But future? Really? Why even bother? I mean, this story isn't even about humans, so what's the point?
I don't know. I'm really not as worked up as I sound, which goes back to why I said I was bored. See, it was just too much and not enough and unnecessarily tedious and the amount of effort I put into it basically cancels out the quality of the story... So there you have it: 3 stars....more
Here I am, about to dish out a scathing review on this book, and I made the mistake of looking at the author's profile picture. Darn you, Kristen SimmHere I am, about to dish out a scathing review on this book, and I made the mistake of looking at the author's profile picture. Darn you, Kristen Simmons-- why do you have to look so unbearably *nice*?? Now I don't want to hurt your feelings! Augh, shouldn't have put a face to the name; shouldn't have humanized the enemy!
Ok, back to the scathing. And here it is: this book is a mess.
From the setup to the characters to the dialogue to the plot, this was a disaster on so many levels. I mean, not that it was super important, but I kind of would have liked to know what exactly happened to bring society to the point it is in the story. There are a lot hints, but not enough information to justify or even explain why things are the way they are: who bombed us? why? what's the structure of the government now? who's really running the show? why the pretense of morality? The best part of a dystopian story is the ugly, bitter reality of where we might be headed, but if I don't understand how we get there, then it's really kind of pointless.
Next, there are the characters, who are just too stale to stomach. Ember is rash and reckless and naive to the point where I wasn't just embarrassed for the character, I was embarrassed for the author as well. She messes up half the situations because she's trying too hard not to appear vulnerable, and the tougher she tries to be, the wimpier she actually appears. She gets on her moral high-horse at the worst possible times and the only reason they get into 'situations' at all is because she opens her fat mouth. Its so incredibly frustrating to read how many times Chase, who knows a heck of a lot more about what they're doing than she does, gives her safety instructions which she then blatantly ignores. Over and over and over. Why? 'Because you're a jerk and you don't understand me and I don't care about our safety as much as I care that you almost killed the bad man who tried to kill us, you freaking monster!' Yeah, its really awful how he keeps saving you and all you do is blame him for all your problems, you ungrateful cow.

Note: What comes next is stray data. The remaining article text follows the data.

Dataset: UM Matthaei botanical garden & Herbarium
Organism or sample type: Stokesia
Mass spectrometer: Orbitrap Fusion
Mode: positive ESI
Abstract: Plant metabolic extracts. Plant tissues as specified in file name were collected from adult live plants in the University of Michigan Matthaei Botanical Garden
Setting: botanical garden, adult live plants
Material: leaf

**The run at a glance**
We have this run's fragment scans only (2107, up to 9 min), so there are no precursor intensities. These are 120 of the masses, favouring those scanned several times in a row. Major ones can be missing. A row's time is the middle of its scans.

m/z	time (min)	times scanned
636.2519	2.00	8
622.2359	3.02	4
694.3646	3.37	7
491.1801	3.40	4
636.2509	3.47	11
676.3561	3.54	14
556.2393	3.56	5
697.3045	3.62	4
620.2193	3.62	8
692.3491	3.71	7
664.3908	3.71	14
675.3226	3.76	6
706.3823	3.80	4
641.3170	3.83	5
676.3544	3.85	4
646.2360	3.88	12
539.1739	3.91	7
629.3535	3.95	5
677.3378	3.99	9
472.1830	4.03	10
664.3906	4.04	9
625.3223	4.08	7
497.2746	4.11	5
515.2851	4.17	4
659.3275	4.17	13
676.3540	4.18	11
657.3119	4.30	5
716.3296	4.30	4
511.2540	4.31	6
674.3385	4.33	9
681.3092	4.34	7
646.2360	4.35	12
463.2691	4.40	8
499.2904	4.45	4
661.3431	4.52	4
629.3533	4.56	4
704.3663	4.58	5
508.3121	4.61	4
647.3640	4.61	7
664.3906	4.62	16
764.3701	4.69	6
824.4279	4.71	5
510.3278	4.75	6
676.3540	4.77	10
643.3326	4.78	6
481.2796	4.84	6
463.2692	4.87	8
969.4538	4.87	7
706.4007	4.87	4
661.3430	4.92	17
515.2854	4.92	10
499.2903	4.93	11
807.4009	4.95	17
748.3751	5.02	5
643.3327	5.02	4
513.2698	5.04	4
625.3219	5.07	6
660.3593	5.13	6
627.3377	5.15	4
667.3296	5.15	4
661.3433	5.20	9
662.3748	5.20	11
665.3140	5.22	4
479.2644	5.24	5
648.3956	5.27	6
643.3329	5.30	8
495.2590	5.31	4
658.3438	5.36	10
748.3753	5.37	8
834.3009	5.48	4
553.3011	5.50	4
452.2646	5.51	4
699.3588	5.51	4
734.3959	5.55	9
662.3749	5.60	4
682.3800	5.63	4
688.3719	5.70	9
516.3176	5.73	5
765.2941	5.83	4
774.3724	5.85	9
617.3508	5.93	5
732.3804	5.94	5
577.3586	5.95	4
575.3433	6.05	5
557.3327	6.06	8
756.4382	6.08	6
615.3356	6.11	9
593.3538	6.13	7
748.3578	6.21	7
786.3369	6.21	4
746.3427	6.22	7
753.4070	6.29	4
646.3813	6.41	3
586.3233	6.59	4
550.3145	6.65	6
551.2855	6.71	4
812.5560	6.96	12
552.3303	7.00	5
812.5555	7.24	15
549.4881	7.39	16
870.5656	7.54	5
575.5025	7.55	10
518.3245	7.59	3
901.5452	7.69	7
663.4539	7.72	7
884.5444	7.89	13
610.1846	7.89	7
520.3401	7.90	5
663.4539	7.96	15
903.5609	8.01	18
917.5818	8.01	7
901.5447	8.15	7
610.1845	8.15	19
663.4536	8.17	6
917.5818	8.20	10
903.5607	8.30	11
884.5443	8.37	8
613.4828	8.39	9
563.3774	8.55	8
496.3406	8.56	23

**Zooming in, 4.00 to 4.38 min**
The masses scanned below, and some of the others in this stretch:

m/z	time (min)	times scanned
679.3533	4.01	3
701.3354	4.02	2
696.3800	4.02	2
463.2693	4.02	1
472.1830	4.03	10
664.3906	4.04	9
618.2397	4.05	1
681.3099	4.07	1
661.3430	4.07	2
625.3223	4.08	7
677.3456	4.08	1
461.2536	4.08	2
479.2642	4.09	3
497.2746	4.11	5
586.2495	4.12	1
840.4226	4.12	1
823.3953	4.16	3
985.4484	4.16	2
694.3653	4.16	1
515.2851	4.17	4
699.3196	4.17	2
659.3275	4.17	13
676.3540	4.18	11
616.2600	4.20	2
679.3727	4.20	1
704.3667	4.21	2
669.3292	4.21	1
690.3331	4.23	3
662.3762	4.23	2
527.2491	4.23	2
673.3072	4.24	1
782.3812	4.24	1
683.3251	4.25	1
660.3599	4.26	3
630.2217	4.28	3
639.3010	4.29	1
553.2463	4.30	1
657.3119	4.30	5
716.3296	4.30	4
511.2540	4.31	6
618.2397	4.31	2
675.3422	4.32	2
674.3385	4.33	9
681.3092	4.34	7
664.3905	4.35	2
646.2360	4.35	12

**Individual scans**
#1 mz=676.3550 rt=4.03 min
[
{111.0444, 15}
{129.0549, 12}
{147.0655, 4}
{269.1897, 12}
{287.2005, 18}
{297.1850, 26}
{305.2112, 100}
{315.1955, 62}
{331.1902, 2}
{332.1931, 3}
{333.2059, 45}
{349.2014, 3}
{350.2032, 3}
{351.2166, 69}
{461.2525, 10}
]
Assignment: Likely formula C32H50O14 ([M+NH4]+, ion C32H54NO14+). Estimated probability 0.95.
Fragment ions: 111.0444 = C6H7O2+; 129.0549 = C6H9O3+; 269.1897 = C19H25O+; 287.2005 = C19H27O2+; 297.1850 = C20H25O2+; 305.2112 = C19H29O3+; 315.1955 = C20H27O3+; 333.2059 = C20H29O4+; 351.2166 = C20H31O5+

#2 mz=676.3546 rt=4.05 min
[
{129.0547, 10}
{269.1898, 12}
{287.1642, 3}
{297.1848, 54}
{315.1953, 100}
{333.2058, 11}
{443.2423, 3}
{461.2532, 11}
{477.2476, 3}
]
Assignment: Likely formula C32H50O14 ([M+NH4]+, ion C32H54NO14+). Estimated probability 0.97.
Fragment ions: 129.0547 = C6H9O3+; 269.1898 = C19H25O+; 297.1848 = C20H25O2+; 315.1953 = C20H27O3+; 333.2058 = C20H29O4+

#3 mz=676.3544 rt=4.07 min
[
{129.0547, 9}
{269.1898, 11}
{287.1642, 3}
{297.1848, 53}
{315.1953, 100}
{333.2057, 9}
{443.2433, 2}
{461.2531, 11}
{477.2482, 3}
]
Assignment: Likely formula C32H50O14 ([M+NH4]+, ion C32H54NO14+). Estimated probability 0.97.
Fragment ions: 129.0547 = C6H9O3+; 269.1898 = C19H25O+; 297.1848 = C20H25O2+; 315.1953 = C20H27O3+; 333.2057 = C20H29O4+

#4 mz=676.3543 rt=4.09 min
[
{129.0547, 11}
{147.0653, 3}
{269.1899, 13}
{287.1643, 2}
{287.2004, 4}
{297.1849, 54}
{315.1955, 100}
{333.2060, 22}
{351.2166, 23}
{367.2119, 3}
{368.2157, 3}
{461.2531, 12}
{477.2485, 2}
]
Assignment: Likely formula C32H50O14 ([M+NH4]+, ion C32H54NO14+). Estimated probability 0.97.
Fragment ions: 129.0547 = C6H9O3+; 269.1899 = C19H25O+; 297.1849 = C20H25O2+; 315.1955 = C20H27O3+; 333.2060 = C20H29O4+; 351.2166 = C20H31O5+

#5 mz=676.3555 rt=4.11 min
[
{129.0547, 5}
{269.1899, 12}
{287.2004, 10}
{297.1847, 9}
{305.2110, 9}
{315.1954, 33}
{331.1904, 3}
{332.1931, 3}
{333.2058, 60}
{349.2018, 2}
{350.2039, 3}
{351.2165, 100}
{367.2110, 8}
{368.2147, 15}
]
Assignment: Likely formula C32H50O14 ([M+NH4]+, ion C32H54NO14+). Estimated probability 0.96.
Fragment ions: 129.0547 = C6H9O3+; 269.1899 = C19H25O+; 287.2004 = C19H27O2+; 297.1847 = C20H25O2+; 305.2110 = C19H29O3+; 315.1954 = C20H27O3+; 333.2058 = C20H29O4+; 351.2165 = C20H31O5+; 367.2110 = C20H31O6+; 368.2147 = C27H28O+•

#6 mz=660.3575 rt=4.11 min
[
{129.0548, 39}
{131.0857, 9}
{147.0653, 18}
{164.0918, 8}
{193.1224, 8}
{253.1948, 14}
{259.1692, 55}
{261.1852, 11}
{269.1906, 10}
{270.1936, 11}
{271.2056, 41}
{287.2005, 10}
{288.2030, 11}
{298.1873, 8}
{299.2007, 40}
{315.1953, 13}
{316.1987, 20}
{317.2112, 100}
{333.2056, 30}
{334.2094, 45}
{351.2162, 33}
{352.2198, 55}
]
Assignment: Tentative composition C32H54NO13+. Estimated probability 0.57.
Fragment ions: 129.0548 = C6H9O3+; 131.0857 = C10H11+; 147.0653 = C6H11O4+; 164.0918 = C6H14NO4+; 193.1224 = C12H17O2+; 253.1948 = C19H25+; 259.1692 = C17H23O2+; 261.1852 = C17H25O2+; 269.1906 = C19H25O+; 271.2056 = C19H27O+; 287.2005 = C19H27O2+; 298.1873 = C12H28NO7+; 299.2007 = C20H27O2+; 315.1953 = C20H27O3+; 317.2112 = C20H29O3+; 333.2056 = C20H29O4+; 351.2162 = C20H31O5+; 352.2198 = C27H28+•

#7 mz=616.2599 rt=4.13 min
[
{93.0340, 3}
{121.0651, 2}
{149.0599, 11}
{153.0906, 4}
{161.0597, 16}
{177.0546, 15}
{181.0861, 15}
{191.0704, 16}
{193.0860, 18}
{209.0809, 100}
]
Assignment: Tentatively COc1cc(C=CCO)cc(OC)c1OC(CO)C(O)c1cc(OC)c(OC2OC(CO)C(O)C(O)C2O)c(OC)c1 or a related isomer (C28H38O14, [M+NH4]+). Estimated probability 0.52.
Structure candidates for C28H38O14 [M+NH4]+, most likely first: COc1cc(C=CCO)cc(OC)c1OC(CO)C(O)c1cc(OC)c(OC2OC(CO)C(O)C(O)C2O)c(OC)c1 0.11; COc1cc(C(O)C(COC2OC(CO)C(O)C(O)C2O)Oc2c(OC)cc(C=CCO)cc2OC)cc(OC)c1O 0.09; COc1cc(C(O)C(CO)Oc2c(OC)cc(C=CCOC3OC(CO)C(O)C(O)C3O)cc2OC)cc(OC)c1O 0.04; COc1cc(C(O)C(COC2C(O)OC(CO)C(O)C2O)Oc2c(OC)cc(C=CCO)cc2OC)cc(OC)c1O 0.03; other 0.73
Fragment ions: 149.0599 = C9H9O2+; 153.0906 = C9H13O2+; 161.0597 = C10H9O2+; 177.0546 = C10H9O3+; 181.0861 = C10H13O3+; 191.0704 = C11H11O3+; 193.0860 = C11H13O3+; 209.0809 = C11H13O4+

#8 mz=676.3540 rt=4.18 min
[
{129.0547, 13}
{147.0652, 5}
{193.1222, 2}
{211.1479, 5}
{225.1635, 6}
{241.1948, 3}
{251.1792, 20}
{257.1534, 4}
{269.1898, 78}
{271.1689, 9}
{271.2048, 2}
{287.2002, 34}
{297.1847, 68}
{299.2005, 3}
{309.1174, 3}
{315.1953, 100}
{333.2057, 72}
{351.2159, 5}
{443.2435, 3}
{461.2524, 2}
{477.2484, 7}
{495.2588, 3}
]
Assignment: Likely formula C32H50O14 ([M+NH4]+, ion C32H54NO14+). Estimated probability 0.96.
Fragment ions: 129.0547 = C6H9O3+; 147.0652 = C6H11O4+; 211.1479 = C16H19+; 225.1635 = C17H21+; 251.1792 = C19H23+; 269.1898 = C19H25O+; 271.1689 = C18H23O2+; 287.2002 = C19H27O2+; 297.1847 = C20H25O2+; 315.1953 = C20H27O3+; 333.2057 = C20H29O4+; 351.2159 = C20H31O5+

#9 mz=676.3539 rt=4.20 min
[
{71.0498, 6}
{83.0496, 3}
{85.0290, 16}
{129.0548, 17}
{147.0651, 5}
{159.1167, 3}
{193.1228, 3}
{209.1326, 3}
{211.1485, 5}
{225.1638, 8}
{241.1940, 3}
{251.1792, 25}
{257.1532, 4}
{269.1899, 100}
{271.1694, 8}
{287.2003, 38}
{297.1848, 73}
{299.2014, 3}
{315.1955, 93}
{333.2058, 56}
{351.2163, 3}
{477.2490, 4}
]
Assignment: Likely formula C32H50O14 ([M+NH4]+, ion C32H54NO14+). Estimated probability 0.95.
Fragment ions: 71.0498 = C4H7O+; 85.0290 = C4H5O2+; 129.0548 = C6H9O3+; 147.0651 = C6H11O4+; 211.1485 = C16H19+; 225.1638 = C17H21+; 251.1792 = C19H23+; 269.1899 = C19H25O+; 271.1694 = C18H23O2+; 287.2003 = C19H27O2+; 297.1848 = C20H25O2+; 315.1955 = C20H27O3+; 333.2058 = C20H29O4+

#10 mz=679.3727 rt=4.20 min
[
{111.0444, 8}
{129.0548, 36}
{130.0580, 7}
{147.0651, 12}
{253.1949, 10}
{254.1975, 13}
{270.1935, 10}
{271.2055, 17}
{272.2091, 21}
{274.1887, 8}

I don't get it. Why do the guys always put up with this kind of immaturity?
And good grief, why oh why do we have to suffer through an entire book where the main characters can't hold a regular conversation because they're so hung up on what they think the other one thinks? It's agony to read all the conjecture and misinformation and deception as maturity takes a back seat to pride once again. So stupid! Its one thing to read a book where bad things just come one after another, but when the majority of the bad things are their own fault, it just constitutes a train wreck. And I don't want to look!
One of the things that irritated me the most about Ember was her whole obsession with her mom. We know next to nothing about their relationship except some vague idea that the mom is flighty and there's a bit of role reversal. That's it. So it really doesn't mean much to me as a reader that she's wigging out over her mom all the time, except to think that maybe this girl is a little unhealthy. And since Mom's her motivating factor through every idiotic move she makes, you can see why I don't think too highly of her.
My final gripe is about continuity. There were so many holes where I was flipping back and forth trying to follow a story that only partly made it to the paper. Half-explained, carelessly over-looked details were missing throughout the book, making it feel jerky and incomplete. How do editors miss this kind of stuff? Seriously.
Well, I didn't go as hard core as I thought I would, but I'm sure I'll still get grief for it, nonetheless. And partially, it's my own fault. I've just read too many of these books. I've probably seen the scope of what is out there, but I just keep holding out for the really good ones that are sure to come. They're getting harder and harder to find...must keep looking.